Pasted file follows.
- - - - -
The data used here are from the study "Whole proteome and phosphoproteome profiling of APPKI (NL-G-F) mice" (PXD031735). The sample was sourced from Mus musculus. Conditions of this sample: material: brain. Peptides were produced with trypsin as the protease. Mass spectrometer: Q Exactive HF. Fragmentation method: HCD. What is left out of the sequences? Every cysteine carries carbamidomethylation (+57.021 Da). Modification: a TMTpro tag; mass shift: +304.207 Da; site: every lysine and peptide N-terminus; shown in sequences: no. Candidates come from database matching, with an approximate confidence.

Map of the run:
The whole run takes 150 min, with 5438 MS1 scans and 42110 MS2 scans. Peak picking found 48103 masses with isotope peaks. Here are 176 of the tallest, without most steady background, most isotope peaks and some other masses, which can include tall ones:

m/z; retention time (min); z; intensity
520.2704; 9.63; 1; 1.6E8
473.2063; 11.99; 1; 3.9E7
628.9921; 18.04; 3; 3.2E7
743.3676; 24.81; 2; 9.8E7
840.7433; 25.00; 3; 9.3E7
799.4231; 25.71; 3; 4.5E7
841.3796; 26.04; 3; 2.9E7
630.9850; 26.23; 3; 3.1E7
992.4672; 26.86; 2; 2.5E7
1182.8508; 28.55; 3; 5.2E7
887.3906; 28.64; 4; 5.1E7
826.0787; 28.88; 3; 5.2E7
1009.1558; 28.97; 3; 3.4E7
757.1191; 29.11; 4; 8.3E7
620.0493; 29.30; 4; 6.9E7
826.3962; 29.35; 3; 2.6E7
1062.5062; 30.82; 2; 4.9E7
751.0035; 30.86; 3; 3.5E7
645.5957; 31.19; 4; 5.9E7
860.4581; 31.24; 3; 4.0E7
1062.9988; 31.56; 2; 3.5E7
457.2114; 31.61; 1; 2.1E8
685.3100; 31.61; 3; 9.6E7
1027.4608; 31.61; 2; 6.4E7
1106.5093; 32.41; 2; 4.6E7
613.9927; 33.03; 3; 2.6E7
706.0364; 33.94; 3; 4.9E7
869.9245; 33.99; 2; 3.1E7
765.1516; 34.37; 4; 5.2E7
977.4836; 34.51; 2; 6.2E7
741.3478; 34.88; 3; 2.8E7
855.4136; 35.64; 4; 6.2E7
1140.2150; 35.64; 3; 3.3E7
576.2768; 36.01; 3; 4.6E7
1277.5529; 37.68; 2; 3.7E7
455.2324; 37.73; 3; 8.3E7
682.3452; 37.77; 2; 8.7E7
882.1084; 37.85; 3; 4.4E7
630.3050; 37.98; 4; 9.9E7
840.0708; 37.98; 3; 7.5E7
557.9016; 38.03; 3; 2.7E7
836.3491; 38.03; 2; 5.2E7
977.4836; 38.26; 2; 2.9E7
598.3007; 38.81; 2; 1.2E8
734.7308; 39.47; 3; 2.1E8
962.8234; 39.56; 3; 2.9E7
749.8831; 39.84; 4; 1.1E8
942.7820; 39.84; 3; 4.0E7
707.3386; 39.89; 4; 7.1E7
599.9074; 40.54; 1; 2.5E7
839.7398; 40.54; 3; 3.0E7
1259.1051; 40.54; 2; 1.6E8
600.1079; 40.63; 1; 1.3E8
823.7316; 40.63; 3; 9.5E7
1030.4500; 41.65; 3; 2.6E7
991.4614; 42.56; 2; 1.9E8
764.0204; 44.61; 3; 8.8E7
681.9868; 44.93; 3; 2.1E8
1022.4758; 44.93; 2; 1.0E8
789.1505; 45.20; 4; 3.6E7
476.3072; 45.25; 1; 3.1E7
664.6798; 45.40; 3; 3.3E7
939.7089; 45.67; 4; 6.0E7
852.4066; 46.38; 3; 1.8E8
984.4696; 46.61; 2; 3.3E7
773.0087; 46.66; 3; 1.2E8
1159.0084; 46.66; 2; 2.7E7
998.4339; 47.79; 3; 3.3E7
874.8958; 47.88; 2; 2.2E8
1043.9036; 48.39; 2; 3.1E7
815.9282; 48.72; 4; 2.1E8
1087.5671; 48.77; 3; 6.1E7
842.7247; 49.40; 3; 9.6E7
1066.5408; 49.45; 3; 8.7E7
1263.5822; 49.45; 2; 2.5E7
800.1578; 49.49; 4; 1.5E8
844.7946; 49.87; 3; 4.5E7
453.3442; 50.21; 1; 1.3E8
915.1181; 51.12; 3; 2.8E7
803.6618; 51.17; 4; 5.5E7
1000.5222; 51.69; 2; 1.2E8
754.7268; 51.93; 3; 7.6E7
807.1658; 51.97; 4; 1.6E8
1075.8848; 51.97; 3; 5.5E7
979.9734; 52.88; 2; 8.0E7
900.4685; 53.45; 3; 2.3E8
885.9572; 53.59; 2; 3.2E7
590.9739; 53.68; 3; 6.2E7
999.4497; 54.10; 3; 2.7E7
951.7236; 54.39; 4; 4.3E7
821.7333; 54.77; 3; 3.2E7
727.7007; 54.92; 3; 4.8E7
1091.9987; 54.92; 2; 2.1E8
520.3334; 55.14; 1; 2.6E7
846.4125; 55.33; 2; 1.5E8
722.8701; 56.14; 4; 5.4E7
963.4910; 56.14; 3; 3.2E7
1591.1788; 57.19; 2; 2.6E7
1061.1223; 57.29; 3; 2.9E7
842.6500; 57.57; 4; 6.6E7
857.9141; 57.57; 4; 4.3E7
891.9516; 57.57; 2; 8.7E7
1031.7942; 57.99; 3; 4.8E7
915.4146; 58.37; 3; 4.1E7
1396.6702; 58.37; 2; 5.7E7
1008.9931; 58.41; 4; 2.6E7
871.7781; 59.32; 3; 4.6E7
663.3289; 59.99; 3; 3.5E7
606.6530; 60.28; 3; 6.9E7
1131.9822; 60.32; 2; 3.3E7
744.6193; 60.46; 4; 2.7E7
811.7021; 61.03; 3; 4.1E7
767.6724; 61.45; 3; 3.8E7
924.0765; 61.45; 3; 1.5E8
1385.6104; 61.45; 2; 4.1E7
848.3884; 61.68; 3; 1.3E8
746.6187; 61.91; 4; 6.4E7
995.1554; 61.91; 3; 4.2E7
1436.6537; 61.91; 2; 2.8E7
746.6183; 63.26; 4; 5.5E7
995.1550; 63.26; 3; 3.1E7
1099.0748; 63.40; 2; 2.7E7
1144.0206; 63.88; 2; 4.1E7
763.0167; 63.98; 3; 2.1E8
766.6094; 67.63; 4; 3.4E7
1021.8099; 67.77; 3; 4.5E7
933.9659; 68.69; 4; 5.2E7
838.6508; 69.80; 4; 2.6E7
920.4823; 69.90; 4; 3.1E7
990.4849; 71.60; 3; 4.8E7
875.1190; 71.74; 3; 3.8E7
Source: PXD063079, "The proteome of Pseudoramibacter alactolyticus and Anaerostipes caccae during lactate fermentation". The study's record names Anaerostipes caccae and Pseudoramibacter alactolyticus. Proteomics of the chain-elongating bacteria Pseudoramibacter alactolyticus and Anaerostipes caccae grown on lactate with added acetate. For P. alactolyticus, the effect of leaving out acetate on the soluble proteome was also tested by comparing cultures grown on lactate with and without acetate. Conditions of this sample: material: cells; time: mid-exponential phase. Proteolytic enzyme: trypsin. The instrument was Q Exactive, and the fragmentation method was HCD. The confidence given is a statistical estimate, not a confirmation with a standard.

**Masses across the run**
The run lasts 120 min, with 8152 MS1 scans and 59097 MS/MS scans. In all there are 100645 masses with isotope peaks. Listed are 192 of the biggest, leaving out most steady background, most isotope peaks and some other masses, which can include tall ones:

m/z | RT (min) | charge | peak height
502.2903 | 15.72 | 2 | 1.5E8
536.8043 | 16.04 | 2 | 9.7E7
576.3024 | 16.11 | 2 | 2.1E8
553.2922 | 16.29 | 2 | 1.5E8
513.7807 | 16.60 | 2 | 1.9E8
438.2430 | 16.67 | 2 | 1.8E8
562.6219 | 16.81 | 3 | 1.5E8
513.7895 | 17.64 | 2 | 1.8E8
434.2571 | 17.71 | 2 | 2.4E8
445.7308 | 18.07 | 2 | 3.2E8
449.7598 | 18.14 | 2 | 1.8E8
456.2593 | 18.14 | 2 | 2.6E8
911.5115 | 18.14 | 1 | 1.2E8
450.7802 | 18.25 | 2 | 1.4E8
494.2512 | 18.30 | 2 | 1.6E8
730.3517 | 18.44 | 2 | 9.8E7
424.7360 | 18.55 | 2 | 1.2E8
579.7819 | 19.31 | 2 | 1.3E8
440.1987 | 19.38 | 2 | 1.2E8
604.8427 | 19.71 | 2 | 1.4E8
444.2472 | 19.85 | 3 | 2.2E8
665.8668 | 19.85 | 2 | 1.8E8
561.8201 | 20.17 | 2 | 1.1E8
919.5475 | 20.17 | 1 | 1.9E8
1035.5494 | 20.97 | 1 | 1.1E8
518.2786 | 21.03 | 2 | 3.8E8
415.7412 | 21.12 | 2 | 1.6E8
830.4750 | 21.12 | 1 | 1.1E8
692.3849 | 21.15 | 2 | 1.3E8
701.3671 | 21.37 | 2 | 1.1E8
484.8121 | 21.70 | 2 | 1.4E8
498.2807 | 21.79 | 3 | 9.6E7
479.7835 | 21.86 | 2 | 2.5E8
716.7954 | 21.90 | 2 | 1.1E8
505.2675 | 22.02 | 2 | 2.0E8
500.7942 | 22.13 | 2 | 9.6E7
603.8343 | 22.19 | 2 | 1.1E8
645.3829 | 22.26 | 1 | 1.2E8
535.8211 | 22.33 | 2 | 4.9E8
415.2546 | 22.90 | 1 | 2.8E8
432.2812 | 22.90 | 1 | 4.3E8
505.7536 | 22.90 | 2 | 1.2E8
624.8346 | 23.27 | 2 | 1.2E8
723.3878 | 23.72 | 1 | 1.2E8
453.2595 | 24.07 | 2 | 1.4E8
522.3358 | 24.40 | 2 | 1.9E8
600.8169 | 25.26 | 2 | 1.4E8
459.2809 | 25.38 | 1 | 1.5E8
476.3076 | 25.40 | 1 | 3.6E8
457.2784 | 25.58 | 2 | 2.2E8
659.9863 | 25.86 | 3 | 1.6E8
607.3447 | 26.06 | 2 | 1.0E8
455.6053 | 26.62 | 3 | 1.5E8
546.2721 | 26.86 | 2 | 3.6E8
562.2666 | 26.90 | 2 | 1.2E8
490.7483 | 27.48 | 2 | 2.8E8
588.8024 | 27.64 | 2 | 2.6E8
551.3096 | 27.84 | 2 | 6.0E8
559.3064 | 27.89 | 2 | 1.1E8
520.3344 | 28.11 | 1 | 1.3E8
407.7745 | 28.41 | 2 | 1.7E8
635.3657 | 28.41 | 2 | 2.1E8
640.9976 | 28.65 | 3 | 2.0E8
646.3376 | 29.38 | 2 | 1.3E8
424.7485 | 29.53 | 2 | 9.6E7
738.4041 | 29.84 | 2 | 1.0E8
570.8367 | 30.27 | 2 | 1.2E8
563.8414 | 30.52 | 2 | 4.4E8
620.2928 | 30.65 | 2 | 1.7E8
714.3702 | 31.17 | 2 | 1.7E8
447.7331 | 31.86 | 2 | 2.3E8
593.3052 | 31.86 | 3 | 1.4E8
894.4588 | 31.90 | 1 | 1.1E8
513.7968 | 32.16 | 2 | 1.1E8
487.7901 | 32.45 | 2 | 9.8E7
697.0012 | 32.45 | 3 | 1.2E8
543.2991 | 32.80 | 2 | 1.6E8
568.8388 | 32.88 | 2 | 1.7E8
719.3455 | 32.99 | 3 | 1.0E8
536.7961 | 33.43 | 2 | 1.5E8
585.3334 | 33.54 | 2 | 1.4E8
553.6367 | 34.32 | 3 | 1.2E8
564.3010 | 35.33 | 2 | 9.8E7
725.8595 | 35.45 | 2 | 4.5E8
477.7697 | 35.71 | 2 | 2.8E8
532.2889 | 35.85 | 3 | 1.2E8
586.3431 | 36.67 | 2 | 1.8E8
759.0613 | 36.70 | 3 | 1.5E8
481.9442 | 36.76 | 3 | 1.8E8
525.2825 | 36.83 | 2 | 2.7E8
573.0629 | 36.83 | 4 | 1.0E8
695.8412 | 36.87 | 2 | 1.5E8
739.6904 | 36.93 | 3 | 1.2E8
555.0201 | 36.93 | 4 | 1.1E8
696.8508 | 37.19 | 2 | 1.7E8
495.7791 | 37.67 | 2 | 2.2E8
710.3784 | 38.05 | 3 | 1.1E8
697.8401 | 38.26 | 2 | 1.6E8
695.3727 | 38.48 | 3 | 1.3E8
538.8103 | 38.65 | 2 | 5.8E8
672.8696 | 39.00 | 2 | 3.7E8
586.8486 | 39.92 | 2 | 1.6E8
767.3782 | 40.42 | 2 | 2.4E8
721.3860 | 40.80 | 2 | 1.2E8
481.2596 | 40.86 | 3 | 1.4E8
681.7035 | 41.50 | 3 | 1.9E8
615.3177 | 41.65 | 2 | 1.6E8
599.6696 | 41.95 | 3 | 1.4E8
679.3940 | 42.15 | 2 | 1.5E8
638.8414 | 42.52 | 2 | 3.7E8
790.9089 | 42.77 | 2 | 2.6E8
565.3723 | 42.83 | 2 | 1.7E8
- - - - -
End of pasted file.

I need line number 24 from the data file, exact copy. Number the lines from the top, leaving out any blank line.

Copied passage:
860.4581; 31.24; 3; 4.0E7